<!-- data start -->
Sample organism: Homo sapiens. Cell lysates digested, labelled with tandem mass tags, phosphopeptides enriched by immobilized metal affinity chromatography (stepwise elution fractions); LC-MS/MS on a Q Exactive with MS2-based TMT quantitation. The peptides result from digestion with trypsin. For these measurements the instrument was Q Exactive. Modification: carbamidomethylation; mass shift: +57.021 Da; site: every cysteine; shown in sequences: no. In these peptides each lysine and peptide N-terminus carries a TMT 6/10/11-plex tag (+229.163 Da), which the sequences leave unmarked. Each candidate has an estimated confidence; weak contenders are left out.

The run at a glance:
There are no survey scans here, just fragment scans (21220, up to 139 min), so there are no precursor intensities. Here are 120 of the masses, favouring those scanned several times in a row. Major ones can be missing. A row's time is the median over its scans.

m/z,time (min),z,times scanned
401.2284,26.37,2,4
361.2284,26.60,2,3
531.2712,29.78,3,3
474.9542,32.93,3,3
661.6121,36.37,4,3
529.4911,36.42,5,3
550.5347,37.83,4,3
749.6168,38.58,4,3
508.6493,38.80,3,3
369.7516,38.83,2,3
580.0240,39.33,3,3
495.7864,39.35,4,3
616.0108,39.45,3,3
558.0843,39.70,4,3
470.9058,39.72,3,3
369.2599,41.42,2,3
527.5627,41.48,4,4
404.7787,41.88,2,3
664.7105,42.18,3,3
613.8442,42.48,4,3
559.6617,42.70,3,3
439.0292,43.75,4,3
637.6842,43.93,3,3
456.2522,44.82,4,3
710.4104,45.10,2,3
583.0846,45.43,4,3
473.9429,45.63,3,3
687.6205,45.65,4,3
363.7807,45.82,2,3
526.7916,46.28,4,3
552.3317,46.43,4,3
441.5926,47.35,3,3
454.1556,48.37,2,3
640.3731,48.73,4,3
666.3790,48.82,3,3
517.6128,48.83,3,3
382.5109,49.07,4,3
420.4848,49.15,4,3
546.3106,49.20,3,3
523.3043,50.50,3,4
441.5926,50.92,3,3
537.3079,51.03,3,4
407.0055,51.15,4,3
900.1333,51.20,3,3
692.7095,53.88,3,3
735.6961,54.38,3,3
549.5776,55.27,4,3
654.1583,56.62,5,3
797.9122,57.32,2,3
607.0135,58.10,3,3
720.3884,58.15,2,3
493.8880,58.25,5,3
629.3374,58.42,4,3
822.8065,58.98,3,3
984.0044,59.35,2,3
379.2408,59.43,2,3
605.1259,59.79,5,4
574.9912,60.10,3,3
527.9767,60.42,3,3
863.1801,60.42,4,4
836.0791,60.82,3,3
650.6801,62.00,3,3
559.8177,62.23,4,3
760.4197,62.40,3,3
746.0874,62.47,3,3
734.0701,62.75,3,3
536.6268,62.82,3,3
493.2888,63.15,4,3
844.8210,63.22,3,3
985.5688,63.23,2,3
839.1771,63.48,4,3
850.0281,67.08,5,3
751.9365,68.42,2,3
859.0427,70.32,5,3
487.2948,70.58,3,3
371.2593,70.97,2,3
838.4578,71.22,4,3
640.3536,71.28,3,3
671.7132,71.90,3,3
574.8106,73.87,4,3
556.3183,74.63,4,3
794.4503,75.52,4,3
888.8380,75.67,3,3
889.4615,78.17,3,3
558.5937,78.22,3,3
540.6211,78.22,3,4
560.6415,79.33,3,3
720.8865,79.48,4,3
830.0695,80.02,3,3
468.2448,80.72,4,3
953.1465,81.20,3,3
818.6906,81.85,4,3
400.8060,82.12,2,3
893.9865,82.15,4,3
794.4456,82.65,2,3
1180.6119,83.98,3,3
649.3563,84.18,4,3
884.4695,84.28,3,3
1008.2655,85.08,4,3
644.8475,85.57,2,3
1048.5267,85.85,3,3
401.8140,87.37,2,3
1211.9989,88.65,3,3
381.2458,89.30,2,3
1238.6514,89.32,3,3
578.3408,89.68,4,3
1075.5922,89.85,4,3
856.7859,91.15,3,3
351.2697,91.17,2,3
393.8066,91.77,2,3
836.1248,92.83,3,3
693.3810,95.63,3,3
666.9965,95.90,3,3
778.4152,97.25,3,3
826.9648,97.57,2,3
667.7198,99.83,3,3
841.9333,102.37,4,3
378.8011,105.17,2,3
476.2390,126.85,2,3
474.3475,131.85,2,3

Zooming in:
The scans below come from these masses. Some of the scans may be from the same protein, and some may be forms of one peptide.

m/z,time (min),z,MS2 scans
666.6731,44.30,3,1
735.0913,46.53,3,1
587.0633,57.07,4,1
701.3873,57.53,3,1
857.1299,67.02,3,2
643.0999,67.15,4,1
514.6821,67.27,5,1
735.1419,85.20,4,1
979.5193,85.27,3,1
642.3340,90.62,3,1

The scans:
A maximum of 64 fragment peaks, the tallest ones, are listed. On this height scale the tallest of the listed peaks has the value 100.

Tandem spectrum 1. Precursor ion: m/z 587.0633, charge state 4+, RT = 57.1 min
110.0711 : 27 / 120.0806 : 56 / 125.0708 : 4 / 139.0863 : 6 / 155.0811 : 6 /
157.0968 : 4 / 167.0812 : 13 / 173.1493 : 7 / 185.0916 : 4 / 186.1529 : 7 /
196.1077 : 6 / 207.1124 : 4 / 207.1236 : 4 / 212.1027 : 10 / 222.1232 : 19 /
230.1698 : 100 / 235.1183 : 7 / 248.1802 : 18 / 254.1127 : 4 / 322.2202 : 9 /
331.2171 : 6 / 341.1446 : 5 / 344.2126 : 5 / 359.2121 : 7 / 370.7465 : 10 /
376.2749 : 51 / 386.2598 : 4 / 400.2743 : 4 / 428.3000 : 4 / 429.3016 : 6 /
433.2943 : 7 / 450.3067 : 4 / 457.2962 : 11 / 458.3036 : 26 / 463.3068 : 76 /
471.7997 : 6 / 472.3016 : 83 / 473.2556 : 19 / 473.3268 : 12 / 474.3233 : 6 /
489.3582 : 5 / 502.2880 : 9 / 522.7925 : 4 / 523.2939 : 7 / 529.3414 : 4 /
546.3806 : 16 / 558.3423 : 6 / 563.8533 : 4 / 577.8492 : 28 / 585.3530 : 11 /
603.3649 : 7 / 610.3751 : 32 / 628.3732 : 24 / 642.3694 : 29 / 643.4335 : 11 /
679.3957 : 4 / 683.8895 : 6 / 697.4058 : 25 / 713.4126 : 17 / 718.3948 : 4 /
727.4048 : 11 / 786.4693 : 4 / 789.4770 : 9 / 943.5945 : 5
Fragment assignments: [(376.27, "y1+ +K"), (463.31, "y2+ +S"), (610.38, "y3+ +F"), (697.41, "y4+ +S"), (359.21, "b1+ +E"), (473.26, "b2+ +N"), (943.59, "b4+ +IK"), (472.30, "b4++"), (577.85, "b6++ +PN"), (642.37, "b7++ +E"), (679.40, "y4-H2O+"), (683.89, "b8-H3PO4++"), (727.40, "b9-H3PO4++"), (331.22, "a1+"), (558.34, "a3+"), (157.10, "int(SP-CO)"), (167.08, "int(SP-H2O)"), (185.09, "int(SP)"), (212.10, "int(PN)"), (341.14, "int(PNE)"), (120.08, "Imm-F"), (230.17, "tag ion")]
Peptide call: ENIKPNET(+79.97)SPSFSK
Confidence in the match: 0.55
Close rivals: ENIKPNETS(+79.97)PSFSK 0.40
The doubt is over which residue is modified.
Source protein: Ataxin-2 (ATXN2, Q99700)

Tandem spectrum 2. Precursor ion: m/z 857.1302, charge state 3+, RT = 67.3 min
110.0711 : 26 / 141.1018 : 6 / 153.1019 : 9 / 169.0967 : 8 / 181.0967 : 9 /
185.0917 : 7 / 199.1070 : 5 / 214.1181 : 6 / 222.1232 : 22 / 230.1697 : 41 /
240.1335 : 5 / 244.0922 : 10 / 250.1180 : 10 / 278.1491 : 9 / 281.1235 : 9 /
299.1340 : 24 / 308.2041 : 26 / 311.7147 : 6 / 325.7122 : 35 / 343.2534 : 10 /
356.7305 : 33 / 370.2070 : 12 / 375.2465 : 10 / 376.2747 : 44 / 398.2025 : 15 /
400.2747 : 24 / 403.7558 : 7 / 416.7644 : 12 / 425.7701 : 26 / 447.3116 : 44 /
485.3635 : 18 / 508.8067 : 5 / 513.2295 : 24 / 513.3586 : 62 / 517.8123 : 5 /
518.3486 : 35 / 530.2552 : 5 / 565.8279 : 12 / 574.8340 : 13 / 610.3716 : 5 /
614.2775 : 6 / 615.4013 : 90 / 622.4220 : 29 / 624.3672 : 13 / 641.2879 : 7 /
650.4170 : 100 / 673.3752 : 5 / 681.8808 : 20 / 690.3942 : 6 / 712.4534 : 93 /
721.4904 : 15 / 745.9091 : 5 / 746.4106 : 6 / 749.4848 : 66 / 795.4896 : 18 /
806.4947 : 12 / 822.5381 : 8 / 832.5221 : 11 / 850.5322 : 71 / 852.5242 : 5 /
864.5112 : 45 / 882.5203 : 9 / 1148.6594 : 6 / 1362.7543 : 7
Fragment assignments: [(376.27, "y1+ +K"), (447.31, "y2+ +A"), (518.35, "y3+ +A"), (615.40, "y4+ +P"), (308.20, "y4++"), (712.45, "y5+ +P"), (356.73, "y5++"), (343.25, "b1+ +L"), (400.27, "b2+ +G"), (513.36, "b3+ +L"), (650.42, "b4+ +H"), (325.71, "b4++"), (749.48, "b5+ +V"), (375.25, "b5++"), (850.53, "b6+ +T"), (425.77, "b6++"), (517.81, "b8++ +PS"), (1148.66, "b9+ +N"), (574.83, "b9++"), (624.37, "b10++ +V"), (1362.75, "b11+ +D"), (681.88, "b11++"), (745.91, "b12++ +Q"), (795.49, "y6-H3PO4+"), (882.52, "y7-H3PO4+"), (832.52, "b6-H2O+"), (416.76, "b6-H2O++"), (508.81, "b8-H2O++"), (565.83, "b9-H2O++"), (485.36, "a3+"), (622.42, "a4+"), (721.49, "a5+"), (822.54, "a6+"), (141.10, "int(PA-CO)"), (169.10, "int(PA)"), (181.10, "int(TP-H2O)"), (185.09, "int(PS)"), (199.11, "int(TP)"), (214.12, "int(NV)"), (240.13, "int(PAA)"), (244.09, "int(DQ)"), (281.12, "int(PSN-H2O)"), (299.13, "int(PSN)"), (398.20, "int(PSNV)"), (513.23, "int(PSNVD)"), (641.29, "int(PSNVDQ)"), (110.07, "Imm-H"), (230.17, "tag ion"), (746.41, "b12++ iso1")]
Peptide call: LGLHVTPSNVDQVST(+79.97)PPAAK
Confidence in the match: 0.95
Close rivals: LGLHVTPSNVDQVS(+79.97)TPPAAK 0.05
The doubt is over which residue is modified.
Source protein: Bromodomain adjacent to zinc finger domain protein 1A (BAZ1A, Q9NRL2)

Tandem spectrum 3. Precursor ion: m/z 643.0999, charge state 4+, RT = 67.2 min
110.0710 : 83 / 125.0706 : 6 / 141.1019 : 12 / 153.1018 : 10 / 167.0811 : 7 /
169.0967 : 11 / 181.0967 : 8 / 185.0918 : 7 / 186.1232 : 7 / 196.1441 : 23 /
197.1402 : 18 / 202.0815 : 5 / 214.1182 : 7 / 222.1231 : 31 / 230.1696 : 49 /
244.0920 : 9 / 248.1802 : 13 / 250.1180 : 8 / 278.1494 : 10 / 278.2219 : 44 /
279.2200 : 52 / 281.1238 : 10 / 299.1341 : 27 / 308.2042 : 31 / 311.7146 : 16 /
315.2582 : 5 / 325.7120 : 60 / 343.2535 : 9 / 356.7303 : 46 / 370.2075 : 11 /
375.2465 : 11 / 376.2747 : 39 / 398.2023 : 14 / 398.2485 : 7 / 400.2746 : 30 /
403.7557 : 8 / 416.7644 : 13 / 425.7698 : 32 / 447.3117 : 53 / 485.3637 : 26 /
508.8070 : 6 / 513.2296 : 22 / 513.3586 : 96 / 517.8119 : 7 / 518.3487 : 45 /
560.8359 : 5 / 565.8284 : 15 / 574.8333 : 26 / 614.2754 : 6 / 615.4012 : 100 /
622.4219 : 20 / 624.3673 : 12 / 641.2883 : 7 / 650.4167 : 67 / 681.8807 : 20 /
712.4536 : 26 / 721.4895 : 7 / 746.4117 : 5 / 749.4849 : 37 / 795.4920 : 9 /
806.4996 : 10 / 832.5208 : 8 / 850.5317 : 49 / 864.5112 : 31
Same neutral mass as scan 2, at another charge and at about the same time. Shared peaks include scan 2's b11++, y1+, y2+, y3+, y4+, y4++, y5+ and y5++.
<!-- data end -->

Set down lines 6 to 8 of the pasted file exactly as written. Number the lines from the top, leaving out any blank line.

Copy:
361.2284,26.60,2,3
531.2712,29.78,3,3
474.9542,32.93,3,3